Are LUTs the new way to style your images? Rod Lawton tries the Lutify.me Pro package
A Look up Table (LUT) will help style your images. Rod Lawton tries the Lutify.me Pro package to discover how they work
Lutify.me is an image effects package with a difference. It gives your images an instant one-click ‘look’, but by using a Look Up Table (LUT) rather than a particular set of tone, colour or curve adjustments.
A LUT is effectively a conversion profile that takes a colour value in your original file, looks it up in a table and returns a new colour value.
In principle, it’s no different from a monitor calibration profile designed to correct the colours a monitor displays, or a printer profile to produce accurate colours in a printed image. Here, though, this conversion process is being used to shift tones and colours for a creative, rather than a corrective, effect.
LUTs are just starting to capture the interest of stills photographers and software companies, but they’re already well established in the world of video editing and cinematography. So why use a LUT to create an effect rather than applying regular presets or manual adjustments in your software?
One reason is that they ‘remap’ colours and tones in ways that your software tools may not be able to reproduce. Another advantage is that applying a LUT does not shift any of the image adjustment tools in your software in the way that regular presets do. You can apply a LUT before or after you’ve made your adjustments – they are two separate processes.
Perhaps the biggest advantage is that LUTs are software independent. You can use the same LUT in any software that supports LUT files. If you like Lutify.me’s ‘Adhil’ LUT, for example, you can use it in Adobe Camera Raw, Lightroom, Affinity Photo or any other LUT-enabled program – including video-editing software. You’ll get the same ‘look’ each time. Features LUTs come in a couple of different types. You can get simple one- dimensional (1D) LUTs for basic conversions, but the best type are 3D LUTs. These remap the image colours in a three- dimensional colour space and are very much the standard for cinema and stills use. All of Lutify.me’s LUTs are 3D LUTs.
Not all software programs support LUTs yet, but the list is growing. However, in many cases the LUT support is handled slightly differently.
For example, Serif Affinity Photo can now apply LUTs via an adjustment layer, while the latest version of Skylum Luminar has a LUTs filter, as does the latest ON1 Photo RAW.
Adobe Camera Raw, Lightroom and Capture One Pro support LUTs slightly differently, applying them indirectly as colour profiles. Lutify.me’s solution is to package up its LUT files into Adobe- compatible profiles which can be used directly by the latest versions of Adobe Camera Raw and Lightroom, and as a set of Capture One Styles.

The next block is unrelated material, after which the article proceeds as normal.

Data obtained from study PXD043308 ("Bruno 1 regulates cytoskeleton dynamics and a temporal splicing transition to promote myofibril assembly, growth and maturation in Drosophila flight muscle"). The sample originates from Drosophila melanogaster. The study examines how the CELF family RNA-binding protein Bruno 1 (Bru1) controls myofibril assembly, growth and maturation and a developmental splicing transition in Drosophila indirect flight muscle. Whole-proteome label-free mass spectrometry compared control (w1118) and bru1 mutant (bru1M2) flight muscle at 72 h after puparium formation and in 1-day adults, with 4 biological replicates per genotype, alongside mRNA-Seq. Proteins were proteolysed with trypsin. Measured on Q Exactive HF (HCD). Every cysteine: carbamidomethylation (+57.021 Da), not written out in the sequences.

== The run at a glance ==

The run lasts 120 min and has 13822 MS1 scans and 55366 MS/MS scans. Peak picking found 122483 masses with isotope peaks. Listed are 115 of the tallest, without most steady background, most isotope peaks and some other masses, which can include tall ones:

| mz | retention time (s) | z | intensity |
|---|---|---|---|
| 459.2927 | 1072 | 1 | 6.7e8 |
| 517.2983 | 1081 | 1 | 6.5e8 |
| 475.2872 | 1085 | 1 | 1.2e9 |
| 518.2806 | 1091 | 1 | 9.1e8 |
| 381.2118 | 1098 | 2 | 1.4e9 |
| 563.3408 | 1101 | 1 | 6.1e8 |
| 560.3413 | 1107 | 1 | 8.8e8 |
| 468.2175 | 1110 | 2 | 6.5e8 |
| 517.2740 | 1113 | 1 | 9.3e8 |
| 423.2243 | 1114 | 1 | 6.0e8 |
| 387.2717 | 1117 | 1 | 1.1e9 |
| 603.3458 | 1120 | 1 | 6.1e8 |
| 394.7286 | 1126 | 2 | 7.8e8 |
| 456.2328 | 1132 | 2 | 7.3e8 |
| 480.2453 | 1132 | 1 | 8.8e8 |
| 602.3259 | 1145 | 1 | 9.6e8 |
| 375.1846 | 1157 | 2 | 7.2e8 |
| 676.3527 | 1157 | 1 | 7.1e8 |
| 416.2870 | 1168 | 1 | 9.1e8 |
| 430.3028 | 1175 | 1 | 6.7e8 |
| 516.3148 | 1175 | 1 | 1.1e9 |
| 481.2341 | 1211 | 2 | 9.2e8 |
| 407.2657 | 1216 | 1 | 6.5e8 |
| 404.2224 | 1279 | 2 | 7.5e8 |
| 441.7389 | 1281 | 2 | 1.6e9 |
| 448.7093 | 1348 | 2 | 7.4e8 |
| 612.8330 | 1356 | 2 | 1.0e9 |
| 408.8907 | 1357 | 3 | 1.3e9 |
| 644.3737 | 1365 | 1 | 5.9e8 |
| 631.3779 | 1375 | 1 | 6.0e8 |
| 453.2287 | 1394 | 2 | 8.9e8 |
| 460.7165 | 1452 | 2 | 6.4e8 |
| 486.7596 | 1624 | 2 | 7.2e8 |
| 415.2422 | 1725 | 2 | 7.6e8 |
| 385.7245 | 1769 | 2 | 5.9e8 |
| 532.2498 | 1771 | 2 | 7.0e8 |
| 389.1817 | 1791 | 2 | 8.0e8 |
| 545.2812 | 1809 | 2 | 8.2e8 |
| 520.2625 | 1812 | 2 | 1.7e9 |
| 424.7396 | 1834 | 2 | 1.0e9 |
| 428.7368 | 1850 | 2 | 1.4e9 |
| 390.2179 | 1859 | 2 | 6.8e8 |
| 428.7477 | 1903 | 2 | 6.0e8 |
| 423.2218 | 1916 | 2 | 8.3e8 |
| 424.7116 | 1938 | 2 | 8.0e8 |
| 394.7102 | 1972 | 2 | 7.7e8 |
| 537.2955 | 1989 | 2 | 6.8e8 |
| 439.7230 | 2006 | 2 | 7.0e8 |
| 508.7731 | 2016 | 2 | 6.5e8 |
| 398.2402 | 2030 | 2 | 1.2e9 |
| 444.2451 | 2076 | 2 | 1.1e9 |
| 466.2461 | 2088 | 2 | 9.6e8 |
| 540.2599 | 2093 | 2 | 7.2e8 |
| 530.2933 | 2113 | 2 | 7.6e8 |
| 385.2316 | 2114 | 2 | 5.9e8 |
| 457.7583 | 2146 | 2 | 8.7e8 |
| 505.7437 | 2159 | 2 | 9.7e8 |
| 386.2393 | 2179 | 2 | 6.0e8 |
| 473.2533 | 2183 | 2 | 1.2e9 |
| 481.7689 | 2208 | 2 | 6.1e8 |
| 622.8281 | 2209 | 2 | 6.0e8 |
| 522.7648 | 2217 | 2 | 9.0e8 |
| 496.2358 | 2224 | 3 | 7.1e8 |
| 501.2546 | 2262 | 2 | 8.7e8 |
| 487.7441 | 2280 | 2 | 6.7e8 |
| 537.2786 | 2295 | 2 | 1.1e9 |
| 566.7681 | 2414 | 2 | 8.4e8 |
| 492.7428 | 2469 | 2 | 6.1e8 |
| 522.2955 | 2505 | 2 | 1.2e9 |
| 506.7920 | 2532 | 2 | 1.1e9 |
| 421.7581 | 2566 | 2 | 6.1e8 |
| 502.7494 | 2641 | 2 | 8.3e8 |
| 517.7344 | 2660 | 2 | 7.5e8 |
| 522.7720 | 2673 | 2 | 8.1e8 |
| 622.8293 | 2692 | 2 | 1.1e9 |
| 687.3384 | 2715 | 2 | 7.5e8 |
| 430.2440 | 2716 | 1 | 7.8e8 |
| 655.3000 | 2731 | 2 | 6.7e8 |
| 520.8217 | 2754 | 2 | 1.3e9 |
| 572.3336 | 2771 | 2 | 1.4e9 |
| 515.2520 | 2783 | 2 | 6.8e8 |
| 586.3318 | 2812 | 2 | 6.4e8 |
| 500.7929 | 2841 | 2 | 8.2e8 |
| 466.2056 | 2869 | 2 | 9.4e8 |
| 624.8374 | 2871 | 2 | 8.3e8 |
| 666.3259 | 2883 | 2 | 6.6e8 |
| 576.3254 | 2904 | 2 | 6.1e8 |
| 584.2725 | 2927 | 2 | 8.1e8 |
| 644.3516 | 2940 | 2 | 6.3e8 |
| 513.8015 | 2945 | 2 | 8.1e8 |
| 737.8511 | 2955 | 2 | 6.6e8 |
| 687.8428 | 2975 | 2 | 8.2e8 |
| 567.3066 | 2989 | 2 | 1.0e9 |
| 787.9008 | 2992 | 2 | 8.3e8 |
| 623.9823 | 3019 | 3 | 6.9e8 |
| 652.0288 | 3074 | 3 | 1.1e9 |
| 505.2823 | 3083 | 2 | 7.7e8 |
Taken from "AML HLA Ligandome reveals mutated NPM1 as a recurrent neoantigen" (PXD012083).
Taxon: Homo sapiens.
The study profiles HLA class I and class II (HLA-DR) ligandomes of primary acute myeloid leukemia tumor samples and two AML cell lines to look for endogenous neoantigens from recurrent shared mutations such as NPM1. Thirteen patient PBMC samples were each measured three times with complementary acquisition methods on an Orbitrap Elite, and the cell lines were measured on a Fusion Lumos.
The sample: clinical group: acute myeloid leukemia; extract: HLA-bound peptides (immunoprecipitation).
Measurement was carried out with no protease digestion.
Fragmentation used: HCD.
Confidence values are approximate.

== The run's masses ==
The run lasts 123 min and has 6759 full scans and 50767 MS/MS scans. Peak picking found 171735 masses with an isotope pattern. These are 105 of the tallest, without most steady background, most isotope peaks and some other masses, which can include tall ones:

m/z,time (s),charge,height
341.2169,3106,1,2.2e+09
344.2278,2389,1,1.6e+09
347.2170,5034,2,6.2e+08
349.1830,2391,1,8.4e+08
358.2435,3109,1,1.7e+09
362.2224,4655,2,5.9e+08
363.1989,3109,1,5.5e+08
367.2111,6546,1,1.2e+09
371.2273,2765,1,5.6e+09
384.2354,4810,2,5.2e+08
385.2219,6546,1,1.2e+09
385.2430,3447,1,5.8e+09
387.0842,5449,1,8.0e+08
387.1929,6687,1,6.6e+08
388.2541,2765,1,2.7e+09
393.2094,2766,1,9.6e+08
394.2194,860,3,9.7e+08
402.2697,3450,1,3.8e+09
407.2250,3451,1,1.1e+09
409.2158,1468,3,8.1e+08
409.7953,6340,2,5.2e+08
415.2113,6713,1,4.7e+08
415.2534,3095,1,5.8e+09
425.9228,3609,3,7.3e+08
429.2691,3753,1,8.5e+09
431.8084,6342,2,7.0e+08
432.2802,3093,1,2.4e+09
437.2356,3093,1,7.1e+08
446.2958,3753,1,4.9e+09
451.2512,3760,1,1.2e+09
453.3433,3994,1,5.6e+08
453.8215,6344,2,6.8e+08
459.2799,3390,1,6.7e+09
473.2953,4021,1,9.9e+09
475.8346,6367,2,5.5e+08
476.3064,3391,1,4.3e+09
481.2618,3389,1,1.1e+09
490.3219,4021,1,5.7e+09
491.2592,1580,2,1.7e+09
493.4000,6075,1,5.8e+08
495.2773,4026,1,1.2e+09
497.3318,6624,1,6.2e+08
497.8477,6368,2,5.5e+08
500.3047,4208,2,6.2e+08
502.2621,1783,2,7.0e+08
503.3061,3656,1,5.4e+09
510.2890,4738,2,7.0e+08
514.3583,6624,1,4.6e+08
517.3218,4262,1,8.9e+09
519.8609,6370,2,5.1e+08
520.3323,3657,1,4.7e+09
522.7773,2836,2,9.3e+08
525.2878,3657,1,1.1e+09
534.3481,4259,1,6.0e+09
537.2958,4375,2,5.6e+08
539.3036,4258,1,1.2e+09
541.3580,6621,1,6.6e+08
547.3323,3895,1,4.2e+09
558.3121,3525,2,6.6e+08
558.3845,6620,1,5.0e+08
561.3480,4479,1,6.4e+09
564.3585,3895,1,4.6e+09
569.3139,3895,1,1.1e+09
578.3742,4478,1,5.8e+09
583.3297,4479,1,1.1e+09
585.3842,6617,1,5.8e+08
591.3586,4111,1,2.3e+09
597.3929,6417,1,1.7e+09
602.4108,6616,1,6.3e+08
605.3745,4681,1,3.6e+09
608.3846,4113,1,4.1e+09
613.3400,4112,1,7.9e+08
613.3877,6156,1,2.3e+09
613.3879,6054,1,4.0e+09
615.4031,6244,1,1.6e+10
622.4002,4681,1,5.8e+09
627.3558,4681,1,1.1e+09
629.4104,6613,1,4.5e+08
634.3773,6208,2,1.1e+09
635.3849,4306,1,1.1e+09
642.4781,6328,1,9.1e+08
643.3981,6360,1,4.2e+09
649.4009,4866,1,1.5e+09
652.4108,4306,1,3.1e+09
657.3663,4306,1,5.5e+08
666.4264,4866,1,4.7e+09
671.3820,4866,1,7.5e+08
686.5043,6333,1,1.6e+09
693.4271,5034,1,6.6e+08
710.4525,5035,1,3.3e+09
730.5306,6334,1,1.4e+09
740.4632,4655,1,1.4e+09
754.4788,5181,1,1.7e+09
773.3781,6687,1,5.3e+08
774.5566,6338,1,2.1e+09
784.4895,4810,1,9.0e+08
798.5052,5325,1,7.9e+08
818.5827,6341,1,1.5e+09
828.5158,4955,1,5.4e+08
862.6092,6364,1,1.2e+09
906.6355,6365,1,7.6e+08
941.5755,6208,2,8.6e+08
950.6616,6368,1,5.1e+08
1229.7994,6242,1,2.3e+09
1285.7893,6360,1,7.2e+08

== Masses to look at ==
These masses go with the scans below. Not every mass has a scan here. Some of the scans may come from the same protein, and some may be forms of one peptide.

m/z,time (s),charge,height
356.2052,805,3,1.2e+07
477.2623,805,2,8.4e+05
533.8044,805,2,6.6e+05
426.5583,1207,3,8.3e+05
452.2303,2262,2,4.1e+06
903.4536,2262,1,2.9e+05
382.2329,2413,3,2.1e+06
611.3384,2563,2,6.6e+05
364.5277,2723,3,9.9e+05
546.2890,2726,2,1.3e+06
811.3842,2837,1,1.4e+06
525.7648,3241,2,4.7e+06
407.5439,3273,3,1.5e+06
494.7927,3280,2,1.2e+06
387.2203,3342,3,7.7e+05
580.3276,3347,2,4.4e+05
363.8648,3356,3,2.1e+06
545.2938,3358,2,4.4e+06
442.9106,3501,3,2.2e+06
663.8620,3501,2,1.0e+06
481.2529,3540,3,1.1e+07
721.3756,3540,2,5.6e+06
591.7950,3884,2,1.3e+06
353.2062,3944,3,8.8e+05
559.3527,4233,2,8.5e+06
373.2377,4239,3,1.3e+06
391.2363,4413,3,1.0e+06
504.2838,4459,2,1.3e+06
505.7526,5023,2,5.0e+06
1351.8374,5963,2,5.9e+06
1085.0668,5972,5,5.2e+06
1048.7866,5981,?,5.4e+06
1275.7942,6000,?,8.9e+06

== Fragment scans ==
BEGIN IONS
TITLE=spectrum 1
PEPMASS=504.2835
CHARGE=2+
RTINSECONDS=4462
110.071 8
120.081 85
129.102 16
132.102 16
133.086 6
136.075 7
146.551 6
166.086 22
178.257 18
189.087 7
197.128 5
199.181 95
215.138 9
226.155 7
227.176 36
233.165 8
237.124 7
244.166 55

In Lightroom the process is very straightforward. The Lutify.me profiles appear under the regular Adobe and camera-specific profiles in the Basic adjustment tab, and you can select them from a drop-down menu or browse thumbnail renditions of your image with each profile applied before you make a choice.
Capture One Pro handles them slightly differently. To offer control over the strength of the effect, the LUTs are organised into sections for raw files or JPEGs, and with four further percentage strength options for each. It means you have a couple more sub-menus to navigate, but it does give proper control over the strength of the effect.
All of these download options are part of a single Lutify.me subscription. Subscription-based software is not popular with everyone, but this is slightly different. The first year’s subscription is higher, but once you’ve paid it, all the LUTs are yours to download, keep and use forever, even if you then cancel the subscription immediately. If you leave the subscription running, subsequent years cost $19.90 per annum, for which you get technical support and regular updates.
There are three packages to choose from. The Pro package has a first-year price of $59 and comes with the full set of 213 3D LUTs. This is the package you need if you’re an Adobe Camera Raw, Lightroom or Capture One Pro user, as it’s the only one that comes with the dedicated Lightroom profiles and Capture One Styles. The Standard package costs $39 and comes with a smaller collection of 65 LUTs, while the Basic package costs $29 and comes with 35 3D LUT files.